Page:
We spend a great deal of time helping clients decide the best time to retire. Retirement is no longer age-dependent for most of us. We are free to work as long as we like, assuming our health is good. That opens up a lot of possibilities!
Although many people retire early to start a life of leisure, more and more are choosing to “retire” to try a different kind of job or to work part-time. For those lucky enough to have a traditional pension, having a base income can provide the freedom to quit a current job and do something more enjoyable.
Pension or not, the high cost of medical insurance should be taken into consideration retiring early. Medicare coverage isn’t available until age 65, so you’ll need to sign up for a retiree health plan or budget for private insurance. Many people are surprised by the high cost of health insurance (it can be $600-$1,000/mo each), especially if they had employer-provided coverage before.
Early retirement also requires some thought to cash flow planning – where will your monthly income come from until age 59 ½, until Social Security starts, or until your pension begins? And if you think you can live on less money than you do now, you may want to test that theory before you actually retire.
If you are concerned about outliving your assets, or if you love your job, you may want to wait until closer to age 70 to retire. There are many benefits in working longer: you’ll have longer to build up your nest egg (resulting in a potentially higher retirement income), you’ll get to keep company benefits for a longer time (insurance, 401k plan, flexible spending plans, etc.), and Social Security will pay you a premium above what you would receive at your full retirement age.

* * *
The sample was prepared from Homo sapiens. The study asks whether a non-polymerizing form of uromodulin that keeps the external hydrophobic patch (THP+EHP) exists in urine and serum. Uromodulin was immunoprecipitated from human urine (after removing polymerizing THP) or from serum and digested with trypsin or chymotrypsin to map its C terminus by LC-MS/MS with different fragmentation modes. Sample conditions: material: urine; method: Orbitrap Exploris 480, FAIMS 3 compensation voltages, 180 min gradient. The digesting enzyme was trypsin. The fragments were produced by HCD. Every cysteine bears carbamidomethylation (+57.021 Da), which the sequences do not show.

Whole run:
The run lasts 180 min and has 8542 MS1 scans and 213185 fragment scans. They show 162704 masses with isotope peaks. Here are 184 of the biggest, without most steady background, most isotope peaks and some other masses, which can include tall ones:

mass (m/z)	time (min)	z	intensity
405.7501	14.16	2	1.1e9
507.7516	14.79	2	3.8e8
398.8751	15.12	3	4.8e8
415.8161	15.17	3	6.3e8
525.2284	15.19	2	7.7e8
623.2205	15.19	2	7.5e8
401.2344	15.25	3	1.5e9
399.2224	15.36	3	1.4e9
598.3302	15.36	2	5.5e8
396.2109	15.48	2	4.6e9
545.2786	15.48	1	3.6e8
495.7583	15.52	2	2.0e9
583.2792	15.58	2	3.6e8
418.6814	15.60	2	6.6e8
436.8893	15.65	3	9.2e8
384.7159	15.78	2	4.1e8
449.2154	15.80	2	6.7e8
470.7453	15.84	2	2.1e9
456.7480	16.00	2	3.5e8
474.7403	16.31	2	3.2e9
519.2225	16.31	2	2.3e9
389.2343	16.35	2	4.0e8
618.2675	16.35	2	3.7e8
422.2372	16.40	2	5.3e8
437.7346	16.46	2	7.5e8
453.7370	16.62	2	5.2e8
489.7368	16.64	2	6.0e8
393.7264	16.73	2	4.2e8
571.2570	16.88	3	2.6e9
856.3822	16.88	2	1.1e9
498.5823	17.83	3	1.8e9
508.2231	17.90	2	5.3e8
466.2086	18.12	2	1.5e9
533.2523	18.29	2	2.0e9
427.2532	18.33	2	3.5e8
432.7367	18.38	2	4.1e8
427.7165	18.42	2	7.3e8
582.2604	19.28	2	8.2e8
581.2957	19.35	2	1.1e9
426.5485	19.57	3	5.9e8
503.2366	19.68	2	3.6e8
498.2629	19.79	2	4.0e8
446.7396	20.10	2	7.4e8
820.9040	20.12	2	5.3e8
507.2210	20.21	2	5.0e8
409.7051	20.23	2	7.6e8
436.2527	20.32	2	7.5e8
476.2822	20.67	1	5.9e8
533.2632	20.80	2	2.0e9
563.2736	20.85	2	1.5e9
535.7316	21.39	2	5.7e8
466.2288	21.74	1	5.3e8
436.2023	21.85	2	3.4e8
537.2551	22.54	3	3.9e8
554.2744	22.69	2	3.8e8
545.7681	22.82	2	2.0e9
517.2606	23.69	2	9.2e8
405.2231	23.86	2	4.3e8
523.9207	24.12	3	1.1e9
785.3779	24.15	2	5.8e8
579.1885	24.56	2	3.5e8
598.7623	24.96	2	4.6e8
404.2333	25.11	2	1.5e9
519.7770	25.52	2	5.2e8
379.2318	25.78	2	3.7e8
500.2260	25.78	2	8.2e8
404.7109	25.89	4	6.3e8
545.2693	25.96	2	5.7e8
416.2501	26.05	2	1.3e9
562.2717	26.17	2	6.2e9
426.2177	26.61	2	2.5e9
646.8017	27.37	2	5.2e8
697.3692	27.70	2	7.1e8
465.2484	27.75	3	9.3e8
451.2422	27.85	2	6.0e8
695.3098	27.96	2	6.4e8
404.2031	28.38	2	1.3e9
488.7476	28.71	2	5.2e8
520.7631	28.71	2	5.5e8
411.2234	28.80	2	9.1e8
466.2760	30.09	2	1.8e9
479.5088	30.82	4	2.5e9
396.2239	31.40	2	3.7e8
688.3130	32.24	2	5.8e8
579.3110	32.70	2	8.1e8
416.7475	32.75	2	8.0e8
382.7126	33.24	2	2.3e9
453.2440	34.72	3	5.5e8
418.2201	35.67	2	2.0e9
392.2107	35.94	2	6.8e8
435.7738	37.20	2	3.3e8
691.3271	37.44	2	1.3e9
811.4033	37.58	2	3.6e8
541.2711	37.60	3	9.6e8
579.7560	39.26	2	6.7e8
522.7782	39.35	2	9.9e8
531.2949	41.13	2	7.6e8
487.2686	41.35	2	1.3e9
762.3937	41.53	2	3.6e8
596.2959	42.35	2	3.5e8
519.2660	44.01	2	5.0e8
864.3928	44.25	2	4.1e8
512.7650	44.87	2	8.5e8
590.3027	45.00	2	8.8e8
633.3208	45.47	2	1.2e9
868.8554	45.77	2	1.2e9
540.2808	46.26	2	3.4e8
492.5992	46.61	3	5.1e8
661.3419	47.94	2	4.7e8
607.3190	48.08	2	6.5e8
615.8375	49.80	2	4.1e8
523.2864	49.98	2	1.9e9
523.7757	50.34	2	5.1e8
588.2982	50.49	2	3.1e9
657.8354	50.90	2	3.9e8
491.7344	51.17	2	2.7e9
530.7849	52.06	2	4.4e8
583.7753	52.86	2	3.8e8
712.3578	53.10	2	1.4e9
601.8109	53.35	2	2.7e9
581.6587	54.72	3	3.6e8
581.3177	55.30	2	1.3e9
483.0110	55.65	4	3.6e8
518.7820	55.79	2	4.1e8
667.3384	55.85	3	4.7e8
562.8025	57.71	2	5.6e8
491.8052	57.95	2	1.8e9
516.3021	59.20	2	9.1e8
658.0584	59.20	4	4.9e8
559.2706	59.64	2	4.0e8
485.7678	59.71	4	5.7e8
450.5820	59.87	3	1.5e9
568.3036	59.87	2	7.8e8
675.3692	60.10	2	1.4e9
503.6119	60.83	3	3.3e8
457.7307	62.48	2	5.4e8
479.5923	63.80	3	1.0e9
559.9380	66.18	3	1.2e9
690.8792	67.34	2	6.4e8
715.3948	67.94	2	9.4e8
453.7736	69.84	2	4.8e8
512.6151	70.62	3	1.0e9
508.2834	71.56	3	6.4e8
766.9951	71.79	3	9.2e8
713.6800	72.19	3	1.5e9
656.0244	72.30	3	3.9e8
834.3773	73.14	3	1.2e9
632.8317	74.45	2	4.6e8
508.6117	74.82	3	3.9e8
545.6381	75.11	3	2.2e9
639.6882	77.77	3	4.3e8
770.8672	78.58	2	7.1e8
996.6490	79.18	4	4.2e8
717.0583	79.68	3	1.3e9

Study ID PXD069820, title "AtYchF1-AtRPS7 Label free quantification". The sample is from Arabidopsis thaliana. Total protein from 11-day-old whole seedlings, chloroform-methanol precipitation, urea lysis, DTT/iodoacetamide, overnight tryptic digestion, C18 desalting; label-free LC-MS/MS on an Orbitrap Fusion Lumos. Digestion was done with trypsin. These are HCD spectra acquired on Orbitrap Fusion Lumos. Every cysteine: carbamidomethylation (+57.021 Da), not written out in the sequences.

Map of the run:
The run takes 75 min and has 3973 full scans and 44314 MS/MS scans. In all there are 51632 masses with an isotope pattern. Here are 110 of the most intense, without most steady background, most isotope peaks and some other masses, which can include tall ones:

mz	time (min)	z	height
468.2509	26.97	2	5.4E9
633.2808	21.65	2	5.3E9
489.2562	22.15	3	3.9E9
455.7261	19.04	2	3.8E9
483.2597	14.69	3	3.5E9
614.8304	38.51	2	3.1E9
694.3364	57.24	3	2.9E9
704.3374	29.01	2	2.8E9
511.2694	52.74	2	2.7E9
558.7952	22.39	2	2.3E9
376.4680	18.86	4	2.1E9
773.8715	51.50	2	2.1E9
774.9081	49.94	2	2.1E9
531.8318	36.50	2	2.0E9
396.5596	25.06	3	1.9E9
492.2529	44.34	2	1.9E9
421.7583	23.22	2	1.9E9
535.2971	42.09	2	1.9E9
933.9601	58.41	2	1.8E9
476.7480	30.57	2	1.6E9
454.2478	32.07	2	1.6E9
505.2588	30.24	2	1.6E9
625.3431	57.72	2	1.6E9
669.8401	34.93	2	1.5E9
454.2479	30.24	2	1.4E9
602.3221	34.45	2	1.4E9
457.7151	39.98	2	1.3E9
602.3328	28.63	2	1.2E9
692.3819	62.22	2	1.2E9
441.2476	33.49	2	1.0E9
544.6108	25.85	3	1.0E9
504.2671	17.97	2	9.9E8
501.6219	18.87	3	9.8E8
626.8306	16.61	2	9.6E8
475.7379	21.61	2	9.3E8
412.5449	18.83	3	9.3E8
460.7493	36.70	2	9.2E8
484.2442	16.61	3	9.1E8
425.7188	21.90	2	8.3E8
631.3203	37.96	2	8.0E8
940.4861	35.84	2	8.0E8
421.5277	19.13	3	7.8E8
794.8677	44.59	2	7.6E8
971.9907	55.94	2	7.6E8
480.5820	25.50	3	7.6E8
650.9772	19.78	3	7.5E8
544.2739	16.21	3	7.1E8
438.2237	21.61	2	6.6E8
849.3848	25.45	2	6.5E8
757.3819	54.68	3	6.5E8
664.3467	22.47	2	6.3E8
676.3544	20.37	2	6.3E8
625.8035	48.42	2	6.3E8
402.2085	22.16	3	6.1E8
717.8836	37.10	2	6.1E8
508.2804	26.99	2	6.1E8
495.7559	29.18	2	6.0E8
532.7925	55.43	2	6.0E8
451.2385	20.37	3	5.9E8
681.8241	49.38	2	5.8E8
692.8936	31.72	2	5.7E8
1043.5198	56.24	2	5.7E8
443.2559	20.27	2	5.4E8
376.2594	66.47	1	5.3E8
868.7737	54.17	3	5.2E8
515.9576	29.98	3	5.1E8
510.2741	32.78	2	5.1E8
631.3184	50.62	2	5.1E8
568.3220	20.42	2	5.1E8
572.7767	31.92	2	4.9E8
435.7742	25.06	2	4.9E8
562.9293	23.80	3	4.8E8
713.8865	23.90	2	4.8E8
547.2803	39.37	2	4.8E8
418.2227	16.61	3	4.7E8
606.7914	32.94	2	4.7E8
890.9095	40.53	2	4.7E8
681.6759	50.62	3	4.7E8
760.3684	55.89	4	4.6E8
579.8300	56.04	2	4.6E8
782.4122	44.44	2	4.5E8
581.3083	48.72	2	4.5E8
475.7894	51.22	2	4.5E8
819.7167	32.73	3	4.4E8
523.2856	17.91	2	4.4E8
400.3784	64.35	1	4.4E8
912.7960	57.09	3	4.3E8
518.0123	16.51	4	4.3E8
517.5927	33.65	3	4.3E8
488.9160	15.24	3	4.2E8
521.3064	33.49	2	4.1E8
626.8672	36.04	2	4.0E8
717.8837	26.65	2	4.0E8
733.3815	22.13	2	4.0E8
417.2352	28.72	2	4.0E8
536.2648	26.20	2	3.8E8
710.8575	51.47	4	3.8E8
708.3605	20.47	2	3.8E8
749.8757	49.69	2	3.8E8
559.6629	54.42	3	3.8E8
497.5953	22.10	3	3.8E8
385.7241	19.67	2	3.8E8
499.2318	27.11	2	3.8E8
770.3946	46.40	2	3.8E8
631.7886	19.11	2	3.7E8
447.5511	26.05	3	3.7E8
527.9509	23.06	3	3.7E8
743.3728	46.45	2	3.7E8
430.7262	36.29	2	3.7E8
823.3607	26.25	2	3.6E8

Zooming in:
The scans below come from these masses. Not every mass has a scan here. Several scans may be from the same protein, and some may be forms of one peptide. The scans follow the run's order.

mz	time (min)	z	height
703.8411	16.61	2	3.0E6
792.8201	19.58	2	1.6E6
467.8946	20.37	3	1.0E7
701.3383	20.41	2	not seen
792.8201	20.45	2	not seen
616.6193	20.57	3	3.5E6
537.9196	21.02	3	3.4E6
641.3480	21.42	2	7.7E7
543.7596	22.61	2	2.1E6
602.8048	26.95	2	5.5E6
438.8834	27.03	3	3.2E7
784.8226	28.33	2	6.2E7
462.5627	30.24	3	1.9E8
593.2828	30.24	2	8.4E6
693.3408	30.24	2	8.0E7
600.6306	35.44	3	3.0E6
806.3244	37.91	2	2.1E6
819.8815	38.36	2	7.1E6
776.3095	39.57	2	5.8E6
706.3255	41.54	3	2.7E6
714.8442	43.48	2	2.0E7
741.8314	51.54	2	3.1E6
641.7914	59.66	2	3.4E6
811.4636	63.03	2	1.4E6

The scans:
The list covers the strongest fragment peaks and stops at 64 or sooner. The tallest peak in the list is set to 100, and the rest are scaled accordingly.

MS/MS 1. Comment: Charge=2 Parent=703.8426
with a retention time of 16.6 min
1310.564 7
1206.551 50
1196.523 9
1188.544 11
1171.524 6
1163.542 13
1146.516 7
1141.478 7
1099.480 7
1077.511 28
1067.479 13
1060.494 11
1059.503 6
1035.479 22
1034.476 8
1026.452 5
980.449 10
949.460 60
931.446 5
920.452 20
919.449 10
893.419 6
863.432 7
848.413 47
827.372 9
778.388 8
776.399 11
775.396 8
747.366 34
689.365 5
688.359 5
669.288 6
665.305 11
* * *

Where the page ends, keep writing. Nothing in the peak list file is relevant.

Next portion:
The downside to retiring later is that no one knows how long they’ll live. You may have other things you would like to do with your time, so you might get short-changed on your flexible or leisure time. One way to deal with that possibility is to do the fun things you really want to do whether you’re working or not.
If you’ve never really thought about what you’d do in retirement, try making a list of all the things you might like to do. After that, see how many things on your list could be done right now with a little more flexibility in your work schedule. Some people prefer to ease into retirement by scheduling longer and more frequent vacations from their current jobs, giving them a chance to experience doing other activities and “practice” how they’ll spend their post-work years.
There is no blueprint or best choice – it’s a highly individualized decision based on many variables. With careful planning, “retirement” can be a time when you live a more fulfilling life – no matter what your age.